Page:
# Difference between revisions of "620: Wings"

 Wings Title text: Please do not try any of this and die or get arrested.

## Explanation

Titan is the largest moon of Saturn. Icarus was a character in Greek mythology who is most famous for the fatal end of his flight, when the wax holding the wings together melted and he fell to his death in what became known as the Icarian Sea. In the original, this was because Icarus flew too close to the Sun; in this comic, Black Hat is bringing an artificial "sun" (the heat lamp) to "Icarus" to recreate the tragedy.

## Transcript

Man: Titan's gravity is 14% of Earth's, and its atmosphere 50% denser.
Man: So if you can generate 9% of your body weight in lift, you can fly on Titan.
Man: With wings, a stage harness, a cable, and 91% of my bodyweight in in bricks, I want to test this.
[There is a heap of materials on the ground. The man is holding a stage harness.]
[Large diagram of a bridge. A rope leads through pulleys tied to the bridge. One end goes to the man, one end to a pile of bricks.]
[The man is standing with wings attached to his arms.]
[The man flaps the wings, and appears to be floating.]
[The man glides.]
Man: It works!
Woman: Except you have two problems.
Man: What?
Woman: You used hot glue on your wing joints and you have friends into Greek mythology.
Man: Huh?
[Black Hat Guy is standing on the bridge, with a large lamp labeled 'heat lamp' attached to a battery.]
[The wing segments fall off the man and he tumbles downward.]

# Discussion

Cueball's physics has a mistake on this one (or at least assumes we've managed to heat the atmosphere of Titan to Earth's temperature). The temperature of Titan is roughly 1/3 the temperature of Earth on an absolute scale. Starting with the Ideal Gas Law, PV = NkT (k is Boltzmann's constant, N is # of molecules, P is pressure, V is volume, T is temperature), its easy to define the density of a gas, ρ as:

ρ = m/V = (m P)/(N k T) = P (m/N) / (k T)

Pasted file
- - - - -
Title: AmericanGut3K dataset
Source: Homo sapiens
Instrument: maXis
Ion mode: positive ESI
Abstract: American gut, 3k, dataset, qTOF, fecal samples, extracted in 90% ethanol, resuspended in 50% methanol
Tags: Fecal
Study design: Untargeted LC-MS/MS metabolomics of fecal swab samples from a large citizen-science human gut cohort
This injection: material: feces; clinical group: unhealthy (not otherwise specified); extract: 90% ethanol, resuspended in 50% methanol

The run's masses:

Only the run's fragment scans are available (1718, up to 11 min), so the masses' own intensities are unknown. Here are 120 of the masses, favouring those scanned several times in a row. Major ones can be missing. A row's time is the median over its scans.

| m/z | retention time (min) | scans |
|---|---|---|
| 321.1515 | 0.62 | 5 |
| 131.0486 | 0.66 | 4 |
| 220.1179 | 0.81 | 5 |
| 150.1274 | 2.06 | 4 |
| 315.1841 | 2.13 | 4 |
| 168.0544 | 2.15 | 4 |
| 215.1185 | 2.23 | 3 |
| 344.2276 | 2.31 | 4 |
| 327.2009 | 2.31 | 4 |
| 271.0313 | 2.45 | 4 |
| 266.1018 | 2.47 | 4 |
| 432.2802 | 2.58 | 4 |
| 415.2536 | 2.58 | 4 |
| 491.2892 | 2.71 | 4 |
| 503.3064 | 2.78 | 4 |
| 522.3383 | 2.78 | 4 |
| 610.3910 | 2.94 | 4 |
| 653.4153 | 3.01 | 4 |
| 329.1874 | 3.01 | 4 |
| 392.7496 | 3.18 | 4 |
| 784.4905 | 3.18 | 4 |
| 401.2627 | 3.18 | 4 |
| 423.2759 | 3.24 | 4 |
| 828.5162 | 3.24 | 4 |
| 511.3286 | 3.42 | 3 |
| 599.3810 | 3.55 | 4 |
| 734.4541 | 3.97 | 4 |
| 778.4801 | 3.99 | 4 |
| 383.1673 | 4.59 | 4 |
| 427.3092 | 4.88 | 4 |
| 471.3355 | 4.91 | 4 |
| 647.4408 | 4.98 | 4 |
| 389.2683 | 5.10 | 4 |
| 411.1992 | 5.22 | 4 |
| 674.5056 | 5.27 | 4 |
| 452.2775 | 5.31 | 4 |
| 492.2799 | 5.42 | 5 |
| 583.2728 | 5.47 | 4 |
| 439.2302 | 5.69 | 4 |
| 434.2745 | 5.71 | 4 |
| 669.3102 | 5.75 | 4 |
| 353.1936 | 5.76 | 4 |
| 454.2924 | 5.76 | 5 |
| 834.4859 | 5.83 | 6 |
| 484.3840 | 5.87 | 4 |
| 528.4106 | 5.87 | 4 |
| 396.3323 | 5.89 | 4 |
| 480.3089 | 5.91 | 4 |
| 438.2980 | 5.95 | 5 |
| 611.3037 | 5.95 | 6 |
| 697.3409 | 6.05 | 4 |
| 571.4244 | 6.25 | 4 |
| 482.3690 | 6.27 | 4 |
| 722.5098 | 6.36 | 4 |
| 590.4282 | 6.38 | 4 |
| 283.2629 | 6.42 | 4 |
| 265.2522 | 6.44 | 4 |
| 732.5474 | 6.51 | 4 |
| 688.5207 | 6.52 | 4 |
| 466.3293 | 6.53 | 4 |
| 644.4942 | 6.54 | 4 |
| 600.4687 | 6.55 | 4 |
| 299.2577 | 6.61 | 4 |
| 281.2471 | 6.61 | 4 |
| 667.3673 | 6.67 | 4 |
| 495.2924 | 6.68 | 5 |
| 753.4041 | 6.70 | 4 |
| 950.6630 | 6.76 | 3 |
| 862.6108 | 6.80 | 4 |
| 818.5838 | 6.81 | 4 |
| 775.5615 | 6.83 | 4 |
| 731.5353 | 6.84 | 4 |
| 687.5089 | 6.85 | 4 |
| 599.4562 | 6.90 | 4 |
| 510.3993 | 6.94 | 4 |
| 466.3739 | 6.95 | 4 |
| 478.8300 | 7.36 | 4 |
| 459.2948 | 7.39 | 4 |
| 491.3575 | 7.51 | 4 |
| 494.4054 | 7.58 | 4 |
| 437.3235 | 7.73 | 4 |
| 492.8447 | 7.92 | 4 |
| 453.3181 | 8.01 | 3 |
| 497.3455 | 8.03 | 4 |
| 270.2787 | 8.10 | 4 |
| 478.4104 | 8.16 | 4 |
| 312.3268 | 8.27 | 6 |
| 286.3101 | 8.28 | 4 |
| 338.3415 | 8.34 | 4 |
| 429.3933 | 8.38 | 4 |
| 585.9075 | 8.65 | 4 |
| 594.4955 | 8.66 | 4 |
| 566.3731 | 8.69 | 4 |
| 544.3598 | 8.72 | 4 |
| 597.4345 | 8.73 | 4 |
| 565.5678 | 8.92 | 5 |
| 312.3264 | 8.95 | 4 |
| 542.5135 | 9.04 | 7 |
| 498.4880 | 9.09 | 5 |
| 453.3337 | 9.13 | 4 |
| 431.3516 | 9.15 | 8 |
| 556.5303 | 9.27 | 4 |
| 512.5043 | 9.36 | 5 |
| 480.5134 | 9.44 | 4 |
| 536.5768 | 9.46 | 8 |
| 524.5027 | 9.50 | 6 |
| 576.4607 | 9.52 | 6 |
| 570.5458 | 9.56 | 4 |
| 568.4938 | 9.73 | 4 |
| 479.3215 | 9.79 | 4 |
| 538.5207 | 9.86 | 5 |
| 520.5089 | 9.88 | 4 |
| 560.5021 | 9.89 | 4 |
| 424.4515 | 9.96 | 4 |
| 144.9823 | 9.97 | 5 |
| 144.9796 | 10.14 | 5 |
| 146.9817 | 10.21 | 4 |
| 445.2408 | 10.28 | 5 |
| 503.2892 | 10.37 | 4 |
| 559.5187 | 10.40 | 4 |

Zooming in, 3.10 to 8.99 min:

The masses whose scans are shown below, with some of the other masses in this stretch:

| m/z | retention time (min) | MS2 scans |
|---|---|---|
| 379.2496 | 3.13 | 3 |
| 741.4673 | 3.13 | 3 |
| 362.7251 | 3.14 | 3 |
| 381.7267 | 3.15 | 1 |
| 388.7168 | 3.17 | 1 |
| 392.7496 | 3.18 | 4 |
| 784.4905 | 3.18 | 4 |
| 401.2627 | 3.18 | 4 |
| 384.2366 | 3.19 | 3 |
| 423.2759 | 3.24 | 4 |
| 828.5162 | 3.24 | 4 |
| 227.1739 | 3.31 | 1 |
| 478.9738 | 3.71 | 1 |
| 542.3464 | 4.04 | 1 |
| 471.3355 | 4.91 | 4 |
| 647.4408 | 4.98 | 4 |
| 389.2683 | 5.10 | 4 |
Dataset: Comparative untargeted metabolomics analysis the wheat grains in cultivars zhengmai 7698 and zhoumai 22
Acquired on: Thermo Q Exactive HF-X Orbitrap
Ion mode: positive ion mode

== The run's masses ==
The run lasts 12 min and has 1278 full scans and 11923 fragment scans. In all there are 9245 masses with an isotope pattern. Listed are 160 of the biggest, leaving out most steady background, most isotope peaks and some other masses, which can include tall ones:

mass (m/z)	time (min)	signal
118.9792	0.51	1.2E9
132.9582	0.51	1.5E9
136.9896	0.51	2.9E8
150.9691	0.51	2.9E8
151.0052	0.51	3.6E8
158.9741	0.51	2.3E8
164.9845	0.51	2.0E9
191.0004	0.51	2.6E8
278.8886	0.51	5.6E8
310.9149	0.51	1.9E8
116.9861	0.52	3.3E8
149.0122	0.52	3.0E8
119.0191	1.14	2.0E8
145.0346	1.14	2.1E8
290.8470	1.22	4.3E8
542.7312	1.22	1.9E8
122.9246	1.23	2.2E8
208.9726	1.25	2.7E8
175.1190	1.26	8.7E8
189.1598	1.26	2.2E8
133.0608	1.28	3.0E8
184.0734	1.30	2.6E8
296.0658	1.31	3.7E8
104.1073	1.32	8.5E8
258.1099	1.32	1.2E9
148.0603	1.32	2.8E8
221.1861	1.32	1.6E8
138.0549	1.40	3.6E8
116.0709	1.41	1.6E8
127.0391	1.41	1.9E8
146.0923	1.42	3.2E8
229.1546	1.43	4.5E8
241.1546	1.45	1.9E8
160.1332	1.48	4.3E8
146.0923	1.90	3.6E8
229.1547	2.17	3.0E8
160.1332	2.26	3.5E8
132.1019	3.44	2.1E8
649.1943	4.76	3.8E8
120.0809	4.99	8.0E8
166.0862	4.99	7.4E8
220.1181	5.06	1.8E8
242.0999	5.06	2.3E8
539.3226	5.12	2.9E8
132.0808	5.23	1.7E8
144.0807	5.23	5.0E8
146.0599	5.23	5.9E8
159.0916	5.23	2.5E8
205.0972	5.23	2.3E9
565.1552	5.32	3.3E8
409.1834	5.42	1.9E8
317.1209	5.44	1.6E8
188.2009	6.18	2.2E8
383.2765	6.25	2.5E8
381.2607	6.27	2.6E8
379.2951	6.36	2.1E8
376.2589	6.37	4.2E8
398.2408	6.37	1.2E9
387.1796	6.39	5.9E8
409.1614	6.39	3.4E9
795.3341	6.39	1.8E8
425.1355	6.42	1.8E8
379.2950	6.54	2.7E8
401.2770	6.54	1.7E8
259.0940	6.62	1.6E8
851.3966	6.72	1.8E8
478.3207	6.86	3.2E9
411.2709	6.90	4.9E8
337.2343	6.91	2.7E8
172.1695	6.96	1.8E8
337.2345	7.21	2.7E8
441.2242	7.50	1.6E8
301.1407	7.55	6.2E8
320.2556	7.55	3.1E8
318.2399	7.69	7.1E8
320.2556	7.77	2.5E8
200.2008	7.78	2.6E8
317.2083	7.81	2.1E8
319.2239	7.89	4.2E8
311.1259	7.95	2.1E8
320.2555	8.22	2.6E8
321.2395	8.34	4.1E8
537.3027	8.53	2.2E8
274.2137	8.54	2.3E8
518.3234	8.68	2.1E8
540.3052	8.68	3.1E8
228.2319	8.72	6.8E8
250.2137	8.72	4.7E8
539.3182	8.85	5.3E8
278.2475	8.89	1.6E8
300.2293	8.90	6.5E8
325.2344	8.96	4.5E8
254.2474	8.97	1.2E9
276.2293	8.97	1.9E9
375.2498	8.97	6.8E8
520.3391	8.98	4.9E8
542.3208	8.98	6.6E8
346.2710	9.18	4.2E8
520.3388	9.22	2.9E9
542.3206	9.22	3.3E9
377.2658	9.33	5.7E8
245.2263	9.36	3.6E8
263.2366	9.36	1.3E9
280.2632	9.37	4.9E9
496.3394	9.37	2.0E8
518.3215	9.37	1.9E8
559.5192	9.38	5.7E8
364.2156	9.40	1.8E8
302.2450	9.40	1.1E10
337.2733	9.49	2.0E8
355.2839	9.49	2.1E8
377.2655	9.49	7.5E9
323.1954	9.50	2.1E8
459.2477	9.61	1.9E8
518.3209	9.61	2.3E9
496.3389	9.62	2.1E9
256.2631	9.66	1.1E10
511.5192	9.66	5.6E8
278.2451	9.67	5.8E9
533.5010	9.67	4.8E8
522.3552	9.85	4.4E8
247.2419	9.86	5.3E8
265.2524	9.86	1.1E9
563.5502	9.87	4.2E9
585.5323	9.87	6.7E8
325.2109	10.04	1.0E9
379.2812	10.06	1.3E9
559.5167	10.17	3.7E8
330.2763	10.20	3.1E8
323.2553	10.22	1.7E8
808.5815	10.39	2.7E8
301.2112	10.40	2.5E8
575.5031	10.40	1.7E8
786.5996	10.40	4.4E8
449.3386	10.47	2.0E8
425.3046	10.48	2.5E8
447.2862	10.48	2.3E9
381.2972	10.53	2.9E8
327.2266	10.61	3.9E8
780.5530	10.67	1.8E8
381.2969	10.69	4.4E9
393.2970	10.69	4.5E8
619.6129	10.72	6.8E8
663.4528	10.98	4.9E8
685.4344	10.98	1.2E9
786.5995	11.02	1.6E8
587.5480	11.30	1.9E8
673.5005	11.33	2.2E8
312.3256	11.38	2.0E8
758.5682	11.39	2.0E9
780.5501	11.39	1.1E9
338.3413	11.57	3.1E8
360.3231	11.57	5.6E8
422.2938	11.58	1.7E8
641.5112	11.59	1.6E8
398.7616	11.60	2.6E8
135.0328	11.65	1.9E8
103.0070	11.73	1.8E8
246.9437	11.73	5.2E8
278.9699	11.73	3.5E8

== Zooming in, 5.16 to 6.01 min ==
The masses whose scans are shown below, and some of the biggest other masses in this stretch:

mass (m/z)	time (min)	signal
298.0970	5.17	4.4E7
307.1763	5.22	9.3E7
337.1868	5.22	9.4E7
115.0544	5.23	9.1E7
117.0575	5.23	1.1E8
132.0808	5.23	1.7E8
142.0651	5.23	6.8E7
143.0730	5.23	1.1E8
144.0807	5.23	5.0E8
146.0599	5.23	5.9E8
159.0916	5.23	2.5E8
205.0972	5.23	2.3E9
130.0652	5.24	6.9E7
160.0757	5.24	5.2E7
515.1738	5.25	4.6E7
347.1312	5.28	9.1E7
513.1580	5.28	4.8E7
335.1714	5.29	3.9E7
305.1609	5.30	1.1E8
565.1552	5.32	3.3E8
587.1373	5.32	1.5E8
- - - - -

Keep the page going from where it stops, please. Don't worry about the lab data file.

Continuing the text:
Titan's atmosphere is 98.4% molecular nitrogen (N2) and on Earth only 78.1% molecular nitrogen (by volume), but for simplicity we'll assume 100% for both. The weight of one molecule of Nitrogen is (m/N) ~ 2 × 14 × 1.67x10-27 (kg/molecule) (there are 28 nucleons per molecule with a mass of about 1.67x10^-27 kg.

The pressure on Titan is PTitan=146.7 kPa, and TTitan = 93.7 K, while on Earth PEarth=101.3 kPa and TEarth = 287 K.

Plugging in numbers, we get ρTitan = 5.3 kg/m3 and ρEarth = 1.2 kg/m3 (note the measured surface density of air on Earth is 1.2 kg/m3 at Earth's mean temperature even without the simplifying assumption of 100% N2).

Hence Titan's atmosphere is 4.4 = (5.3/1.2) times denser than Earth's (or 340% denser); not 50% denser as stated in the comic.

You will get the 50% denser if you assume the same planetary temperature on Titan as on Earth. Titan at 287 K would have a density of ρTitan at 287K ~ 1.73 kg/m3 which is about 50% greater than Earth's.

For the second calculation (panel 2), note lift is proportional to the density of air. If your action on Earth creates a lift of L0 and you weigh W0, on Titan you'd have a lift of 4.4 L0 (Cueball calculated 1.5 L0) due to the greater air density. Your weight would only be 0.14 W0, due to Titan's lower surface gravity. If lift balances weight, you would be able to fly on Titan, that is if 4.4 L0 = 0.14 W0. That means to fly on Titan you need a lift on Earth of L0 = 0.03 W0, that is 3% of your Earth weight. Substituting Cueball's Titan density you would get the critical value from the comic: L0 = 0.14 W0/(1.5) = 9% W0.

PS: I largely adapted this my writeup on xkcd forums from 2009 when the comic was made. Jimbob (talk) 05:44, 8 June 2013 (UTC)

That was the whole point of Blackhat's presence. He was there to make sure Rob (AKA Cueball) wasn't hurt.
Fortunately, Blackhat couldn't care less about the outcome. So he's got that going for him, which is nice.

I used Google News BEFORE it was clickbait (talk) 01:21, 29 January 2015 (UTC)

Why is this not a thing you can do in amusement parks or places like that?141.101.104.44 17:00, 8 September 2016 (UTC)